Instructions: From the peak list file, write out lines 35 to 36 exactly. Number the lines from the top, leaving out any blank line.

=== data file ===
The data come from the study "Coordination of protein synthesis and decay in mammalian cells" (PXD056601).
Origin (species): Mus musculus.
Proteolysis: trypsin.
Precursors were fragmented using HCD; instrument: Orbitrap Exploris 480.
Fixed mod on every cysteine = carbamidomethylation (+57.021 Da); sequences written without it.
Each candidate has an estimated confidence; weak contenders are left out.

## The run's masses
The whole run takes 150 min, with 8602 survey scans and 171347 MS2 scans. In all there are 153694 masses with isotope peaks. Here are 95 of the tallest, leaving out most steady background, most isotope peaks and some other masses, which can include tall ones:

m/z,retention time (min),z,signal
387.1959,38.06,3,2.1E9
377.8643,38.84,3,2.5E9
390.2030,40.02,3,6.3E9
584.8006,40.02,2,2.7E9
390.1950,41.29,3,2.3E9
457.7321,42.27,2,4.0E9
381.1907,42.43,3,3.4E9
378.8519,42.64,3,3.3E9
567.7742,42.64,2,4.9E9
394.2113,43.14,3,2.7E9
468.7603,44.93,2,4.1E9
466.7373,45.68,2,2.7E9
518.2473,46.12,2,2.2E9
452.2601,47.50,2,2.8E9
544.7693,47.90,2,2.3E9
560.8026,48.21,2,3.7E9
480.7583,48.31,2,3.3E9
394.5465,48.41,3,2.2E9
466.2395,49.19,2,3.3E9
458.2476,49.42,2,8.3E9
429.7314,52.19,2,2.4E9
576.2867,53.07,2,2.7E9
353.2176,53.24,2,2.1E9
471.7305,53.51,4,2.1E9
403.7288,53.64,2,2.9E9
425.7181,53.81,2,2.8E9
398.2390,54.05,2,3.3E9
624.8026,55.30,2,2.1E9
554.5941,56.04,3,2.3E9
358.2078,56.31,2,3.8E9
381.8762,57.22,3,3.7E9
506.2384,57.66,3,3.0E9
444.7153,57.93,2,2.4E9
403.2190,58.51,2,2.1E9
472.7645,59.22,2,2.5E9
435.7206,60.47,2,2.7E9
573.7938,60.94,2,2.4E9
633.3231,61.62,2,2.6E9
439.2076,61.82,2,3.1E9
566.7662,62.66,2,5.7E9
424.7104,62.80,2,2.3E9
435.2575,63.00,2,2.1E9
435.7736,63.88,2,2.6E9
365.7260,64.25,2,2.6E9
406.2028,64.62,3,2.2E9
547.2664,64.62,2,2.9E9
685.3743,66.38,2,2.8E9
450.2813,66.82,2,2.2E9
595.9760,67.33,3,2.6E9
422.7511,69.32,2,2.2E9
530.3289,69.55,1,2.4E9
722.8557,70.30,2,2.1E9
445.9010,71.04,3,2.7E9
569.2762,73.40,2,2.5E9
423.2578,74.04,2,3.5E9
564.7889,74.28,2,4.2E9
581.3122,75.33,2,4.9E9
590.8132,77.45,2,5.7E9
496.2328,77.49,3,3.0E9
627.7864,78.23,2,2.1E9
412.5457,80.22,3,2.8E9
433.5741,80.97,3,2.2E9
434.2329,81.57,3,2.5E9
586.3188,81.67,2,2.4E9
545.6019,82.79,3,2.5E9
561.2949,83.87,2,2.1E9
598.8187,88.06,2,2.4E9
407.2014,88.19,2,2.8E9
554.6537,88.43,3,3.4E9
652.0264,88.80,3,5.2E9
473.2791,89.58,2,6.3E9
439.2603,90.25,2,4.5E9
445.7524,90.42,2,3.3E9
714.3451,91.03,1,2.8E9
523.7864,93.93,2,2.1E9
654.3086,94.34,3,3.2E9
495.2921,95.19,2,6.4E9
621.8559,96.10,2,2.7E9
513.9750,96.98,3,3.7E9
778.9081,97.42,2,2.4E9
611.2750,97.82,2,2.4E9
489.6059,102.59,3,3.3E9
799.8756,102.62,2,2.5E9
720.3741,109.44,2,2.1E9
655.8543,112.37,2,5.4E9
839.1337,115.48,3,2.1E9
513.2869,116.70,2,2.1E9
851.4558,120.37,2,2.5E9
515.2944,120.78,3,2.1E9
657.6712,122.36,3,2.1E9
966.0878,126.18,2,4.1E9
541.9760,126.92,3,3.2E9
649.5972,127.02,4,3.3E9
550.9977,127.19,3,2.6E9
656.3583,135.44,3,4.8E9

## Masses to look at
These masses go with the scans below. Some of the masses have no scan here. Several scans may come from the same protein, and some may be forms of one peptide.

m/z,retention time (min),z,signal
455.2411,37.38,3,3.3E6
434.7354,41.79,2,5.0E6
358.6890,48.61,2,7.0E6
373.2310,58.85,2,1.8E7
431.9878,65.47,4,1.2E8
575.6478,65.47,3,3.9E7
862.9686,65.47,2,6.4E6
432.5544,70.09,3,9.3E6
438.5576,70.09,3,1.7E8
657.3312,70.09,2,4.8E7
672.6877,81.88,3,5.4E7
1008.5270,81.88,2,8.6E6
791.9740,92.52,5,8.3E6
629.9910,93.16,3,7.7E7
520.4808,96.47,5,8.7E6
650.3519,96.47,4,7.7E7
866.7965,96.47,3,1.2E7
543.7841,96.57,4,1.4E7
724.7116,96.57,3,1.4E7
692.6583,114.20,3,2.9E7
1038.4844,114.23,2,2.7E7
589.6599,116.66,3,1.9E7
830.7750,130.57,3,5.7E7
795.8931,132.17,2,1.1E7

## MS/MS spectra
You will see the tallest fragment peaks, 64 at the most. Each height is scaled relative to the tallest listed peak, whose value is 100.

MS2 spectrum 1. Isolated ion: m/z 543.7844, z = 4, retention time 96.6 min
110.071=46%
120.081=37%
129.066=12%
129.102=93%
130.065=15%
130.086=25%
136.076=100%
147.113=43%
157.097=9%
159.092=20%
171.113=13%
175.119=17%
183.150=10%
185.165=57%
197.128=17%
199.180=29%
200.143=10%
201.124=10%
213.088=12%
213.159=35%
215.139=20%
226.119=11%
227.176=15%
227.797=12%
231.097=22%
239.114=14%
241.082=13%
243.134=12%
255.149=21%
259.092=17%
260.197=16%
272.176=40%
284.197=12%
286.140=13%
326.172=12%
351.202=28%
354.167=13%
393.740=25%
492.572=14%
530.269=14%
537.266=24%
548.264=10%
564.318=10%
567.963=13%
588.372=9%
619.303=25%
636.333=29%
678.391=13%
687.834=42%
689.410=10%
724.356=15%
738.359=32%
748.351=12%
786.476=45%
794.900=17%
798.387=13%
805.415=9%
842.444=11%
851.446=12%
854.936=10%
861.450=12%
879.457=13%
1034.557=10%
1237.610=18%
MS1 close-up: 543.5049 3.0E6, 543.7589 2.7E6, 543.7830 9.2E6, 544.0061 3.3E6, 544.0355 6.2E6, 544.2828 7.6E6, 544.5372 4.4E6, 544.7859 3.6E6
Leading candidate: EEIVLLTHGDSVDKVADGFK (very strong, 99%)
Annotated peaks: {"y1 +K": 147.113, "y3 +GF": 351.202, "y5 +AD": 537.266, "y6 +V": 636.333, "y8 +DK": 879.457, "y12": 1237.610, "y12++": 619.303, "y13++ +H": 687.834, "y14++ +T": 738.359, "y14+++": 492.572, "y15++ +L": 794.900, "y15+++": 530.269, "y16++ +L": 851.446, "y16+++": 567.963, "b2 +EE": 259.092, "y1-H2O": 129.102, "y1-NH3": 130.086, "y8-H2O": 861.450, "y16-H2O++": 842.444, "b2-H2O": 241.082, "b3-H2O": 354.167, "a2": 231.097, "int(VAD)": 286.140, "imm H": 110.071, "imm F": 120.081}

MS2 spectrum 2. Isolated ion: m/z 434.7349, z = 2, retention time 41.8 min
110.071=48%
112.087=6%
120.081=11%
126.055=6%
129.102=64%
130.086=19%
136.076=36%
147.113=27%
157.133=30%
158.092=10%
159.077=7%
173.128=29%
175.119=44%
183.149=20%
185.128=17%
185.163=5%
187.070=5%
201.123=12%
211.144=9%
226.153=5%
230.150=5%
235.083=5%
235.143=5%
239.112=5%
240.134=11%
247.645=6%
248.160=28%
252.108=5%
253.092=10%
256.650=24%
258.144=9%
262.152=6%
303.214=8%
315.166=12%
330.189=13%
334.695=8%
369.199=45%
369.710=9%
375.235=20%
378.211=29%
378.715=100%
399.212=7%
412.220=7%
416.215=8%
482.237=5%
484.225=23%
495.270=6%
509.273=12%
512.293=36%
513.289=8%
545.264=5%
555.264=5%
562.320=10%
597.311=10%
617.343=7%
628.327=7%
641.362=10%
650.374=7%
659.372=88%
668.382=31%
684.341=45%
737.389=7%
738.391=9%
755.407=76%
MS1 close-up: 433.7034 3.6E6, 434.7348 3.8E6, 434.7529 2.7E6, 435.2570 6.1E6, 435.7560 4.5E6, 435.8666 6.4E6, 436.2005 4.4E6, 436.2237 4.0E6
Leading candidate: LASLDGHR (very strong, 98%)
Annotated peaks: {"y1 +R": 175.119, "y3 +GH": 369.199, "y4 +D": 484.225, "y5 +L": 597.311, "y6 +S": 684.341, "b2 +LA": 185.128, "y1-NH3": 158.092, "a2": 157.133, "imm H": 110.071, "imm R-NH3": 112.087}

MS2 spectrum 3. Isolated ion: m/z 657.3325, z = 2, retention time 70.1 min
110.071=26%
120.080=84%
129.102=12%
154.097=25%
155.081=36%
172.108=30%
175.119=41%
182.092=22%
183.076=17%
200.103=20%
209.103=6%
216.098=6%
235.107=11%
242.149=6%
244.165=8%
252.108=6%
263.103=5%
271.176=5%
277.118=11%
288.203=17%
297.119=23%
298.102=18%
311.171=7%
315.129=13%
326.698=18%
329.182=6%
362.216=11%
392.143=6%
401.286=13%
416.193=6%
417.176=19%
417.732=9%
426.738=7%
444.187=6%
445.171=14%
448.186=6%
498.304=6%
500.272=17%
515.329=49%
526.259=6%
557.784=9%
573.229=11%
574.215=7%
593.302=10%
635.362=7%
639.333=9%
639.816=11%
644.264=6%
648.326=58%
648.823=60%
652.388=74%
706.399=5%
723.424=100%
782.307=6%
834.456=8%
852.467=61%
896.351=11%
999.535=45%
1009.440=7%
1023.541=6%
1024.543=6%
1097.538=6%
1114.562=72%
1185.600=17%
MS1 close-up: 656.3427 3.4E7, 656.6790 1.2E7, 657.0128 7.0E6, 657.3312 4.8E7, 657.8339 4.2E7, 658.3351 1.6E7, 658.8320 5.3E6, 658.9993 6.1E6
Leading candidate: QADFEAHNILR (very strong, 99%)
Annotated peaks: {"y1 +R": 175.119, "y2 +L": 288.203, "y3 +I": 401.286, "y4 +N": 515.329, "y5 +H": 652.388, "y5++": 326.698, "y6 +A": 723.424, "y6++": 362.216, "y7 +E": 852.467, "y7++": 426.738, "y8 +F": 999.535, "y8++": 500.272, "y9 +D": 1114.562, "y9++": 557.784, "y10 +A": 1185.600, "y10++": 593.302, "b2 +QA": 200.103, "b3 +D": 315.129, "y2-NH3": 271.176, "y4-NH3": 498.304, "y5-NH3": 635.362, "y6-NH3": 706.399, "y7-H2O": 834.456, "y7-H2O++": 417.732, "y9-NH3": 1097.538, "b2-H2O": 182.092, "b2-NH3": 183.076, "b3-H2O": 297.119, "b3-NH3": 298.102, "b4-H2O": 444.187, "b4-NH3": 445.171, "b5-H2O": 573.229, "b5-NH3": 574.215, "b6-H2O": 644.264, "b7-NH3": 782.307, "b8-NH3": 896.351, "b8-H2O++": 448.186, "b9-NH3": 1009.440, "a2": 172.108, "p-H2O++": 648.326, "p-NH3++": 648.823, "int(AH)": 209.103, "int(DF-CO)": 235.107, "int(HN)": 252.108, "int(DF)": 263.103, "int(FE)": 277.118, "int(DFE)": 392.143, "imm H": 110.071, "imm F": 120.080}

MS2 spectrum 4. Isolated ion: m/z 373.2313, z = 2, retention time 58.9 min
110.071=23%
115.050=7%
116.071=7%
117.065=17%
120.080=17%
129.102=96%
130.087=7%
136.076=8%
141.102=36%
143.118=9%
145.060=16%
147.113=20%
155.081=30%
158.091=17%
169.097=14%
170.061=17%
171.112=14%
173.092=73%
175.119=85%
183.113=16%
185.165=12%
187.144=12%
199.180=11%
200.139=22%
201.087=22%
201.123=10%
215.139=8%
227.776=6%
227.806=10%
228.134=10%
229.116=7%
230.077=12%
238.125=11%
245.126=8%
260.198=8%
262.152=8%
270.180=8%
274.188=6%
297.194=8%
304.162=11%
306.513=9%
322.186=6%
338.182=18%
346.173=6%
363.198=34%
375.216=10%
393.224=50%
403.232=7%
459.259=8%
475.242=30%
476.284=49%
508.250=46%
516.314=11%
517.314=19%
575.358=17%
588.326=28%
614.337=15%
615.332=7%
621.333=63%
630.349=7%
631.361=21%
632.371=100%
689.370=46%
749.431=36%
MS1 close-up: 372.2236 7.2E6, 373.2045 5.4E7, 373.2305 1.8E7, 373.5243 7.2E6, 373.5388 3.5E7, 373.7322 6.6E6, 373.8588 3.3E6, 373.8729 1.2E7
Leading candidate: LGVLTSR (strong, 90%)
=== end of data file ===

425.7181,53.81,2,2.8E9
398.2390,54.05,2,3.3E9